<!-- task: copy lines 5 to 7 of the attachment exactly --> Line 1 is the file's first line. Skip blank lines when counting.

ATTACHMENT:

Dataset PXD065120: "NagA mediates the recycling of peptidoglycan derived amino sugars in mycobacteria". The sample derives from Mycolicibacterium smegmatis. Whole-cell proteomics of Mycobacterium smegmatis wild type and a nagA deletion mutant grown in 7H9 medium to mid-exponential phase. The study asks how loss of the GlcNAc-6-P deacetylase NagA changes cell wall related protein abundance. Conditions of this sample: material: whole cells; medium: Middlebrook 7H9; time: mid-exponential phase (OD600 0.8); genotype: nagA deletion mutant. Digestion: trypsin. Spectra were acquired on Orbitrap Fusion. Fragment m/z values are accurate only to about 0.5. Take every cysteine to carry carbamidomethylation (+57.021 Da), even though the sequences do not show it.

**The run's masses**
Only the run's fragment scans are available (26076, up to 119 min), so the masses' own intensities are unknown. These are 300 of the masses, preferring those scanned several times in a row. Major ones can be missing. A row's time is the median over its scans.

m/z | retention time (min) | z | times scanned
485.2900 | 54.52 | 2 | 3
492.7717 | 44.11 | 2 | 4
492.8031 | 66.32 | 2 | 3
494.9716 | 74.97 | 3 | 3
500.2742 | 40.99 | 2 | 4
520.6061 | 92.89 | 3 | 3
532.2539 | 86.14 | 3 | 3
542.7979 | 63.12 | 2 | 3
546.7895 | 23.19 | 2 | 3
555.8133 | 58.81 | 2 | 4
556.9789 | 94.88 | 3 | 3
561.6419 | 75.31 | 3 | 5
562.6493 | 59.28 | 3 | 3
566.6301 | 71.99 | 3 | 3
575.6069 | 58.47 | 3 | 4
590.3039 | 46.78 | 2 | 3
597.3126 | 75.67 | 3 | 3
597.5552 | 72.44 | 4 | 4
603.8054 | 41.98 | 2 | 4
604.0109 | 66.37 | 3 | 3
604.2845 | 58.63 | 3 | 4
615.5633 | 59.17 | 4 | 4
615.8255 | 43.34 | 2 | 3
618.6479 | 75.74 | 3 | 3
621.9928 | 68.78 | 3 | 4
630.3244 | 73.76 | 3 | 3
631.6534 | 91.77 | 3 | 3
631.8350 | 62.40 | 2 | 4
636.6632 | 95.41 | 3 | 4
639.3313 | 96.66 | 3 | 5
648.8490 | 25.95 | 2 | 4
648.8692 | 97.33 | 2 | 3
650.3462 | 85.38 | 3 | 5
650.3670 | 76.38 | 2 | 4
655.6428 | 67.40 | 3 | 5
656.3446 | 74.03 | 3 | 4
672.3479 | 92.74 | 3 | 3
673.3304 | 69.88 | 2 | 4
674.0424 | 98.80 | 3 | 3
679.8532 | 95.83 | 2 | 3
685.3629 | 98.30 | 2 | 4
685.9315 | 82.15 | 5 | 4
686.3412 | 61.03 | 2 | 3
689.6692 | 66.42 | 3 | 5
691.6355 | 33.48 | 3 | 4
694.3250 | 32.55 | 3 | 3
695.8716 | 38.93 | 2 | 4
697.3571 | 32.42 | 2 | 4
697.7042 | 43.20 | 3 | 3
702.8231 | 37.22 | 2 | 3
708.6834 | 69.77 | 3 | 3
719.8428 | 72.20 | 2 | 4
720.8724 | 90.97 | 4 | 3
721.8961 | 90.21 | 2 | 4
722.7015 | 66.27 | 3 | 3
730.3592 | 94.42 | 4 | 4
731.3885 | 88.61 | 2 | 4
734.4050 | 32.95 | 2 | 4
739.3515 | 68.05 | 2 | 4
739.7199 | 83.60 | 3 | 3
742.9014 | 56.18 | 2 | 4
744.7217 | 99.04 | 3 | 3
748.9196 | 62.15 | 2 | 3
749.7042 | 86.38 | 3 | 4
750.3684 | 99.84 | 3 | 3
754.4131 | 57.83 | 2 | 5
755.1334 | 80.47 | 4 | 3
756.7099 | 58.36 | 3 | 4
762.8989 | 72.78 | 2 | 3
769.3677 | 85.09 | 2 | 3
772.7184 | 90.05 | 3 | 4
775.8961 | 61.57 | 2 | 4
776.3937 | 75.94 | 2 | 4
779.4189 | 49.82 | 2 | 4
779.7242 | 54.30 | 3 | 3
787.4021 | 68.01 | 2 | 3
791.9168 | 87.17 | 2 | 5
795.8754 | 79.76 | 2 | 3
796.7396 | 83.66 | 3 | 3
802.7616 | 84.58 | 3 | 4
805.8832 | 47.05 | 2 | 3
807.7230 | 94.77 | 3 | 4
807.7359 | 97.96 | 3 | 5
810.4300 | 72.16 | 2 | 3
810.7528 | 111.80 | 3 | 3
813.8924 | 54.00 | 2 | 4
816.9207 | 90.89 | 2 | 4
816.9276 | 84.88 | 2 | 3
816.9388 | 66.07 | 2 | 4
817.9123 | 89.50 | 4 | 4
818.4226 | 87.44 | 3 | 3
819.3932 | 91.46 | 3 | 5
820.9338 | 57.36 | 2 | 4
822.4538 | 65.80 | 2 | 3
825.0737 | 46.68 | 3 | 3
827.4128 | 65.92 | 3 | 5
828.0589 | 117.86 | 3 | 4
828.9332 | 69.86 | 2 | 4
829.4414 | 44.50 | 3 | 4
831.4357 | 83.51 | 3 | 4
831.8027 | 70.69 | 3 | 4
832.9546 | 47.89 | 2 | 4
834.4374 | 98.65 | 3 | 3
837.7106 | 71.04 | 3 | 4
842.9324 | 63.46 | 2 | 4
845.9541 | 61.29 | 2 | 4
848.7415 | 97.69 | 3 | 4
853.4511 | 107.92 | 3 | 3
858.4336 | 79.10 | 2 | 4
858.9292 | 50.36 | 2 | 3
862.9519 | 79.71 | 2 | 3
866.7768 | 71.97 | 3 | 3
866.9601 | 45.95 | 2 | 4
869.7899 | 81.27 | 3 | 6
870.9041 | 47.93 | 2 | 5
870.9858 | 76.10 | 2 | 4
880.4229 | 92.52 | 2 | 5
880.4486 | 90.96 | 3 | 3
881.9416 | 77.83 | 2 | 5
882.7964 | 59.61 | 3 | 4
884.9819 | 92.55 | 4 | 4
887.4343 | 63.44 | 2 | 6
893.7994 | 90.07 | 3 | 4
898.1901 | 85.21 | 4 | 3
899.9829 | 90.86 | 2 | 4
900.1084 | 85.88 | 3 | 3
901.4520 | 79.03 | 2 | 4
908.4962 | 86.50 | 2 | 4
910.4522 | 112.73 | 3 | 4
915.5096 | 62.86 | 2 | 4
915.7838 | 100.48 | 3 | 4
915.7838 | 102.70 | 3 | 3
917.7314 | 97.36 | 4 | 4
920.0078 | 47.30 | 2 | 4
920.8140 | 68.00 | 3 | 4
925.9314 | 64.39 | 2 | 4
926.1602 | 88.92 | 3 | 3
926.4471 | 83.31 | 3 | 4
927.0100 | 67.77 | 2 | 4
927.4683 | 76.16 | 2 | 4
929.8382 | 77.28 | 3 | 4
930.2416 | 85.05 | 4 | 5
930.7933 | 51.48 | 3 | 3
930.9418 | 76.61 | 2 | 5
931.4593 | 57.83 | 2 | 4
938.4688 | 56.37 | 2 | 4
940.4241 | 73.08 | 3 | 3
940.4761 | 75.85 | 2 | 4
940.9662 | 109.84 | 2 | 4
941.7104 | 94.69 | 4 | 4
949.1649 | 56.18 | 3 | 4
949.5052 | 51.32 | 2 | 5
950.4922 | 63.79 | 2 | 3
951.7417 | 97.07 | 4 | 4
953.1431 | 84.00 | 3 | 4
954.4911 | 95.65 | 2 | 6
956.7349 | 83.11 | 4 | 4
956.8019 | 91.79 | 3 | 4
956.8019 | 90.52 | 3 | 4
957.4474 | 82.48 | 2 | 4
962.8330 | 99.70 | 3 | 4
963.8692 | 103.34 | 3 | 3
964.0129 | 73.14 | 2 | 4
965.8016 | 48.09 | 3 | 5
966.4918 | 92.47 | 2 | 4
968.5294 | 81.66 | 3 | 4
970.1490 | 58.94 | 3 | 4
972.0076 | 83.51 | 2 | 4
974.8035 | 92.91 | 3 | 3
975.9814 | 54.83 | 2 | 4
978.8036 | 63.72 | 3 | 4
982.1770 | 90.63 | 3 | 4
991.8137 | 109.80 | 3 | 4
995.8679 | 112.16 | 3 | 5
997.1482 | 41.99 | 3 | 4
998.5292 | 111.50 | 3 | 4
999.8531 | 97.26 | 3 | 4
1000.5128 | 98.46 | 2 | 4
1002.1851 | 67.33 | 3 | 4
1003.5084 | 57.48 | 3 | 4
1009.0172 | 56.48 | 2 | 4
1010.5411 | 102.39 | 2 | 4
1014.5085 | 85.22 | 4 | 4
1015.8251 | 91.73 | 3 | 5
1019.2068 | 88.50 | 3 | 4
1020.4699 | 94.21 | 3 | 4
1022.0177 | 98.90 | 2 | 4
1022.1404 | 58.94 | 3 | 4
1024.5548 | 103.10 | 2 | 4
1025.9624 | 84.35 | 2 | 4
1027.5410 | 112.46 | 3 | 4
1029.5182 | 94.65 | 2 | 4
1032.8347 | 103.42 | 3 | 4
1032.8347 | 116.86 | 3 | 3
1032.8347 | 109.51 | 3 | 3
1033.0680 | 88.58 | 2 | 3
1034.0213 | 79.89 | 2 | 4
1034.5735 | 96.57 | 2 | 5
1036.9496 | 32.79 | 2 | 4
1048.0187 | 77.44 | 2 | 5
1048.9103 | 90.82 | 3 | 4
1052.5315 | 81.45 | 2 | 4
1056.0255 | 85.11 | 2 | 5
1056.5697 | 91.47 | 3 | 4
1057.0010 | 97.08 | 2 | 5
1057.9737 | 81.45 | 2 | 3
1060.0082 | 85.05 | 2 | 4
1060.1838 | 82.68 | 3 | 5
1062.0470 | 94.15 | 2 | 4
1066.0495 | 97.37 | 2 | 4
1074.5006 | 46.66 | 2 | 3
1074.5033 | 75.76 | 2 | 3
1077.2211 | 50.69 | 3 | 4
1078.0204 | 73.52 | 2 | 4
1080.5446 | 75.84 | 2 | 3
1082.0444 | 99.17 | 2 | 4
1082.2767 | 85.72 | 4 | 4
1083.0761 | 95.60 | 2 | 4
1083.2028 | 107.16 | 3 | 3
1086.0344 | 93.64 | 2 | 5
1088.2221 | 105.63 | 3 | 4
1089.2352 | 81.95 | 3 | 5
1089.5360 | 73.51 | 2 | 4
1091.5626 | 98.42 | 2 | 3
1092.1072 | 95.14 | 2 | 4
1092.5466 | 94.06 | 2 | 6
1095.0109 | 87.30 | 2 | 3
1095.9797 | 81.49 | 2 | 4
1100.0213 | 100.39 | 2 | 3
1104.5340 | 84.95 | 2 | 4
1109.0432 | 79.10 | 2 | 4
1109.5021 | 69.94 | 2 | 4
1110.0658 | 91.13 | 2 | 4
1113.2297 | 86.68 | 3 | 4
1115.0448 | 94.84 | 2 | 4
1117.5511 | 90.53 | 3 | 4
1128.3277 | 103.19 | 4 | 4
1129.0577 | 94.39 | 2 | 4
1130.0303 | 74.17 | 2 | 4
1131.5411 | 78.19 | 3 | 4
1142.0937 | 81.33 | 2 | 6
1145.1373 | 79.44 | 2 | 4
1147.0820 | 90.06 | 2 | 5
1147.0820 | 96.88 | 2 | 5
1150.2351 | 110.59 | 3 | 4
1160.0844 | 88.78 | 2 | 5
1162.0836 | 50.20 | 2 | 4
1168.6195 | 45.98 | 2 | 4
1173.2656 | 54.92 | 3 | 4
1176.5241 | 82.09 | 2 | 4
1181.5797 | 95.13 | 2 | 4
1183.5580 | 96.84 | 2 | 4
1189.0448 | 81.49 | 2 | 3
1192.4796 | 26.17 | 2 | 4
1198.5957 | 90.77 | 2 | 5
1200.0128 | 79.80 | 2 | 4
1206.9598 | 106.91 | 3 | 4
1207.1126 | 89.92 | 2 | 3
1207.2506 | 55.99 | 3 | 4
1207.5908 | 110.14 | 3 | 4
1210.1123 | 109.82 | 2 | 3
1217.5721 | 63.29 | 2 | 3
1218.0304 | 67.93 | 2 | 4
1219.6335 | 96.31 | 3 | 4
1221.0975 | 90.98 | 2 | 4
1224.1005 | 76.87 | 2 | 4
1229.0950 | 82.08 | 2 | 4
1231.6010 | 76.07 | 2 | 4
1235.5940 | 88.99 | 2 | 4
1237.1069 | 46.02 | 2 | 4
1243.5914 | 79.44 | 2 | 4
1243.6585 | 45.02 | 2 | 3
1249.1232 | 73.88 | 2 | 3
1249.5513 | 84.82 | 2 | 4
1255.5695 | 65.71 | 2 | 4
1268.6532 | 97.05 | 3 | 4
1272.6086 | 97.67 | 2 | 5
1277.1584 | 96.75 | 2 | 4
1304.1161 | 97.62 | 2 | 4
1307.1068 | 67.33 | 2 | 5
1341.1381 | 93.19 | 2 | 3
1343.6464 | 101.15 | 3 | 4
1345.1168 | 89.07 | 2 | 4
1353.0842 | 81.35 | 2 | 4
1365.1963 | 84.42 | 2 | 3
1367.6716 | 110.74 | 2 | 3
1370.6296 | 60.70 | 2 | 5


485.2900 | 54.52 | 2 | 3
492.7717 | 44.11 | 2 | 4
492.8031 | 66.32 | 2 | 3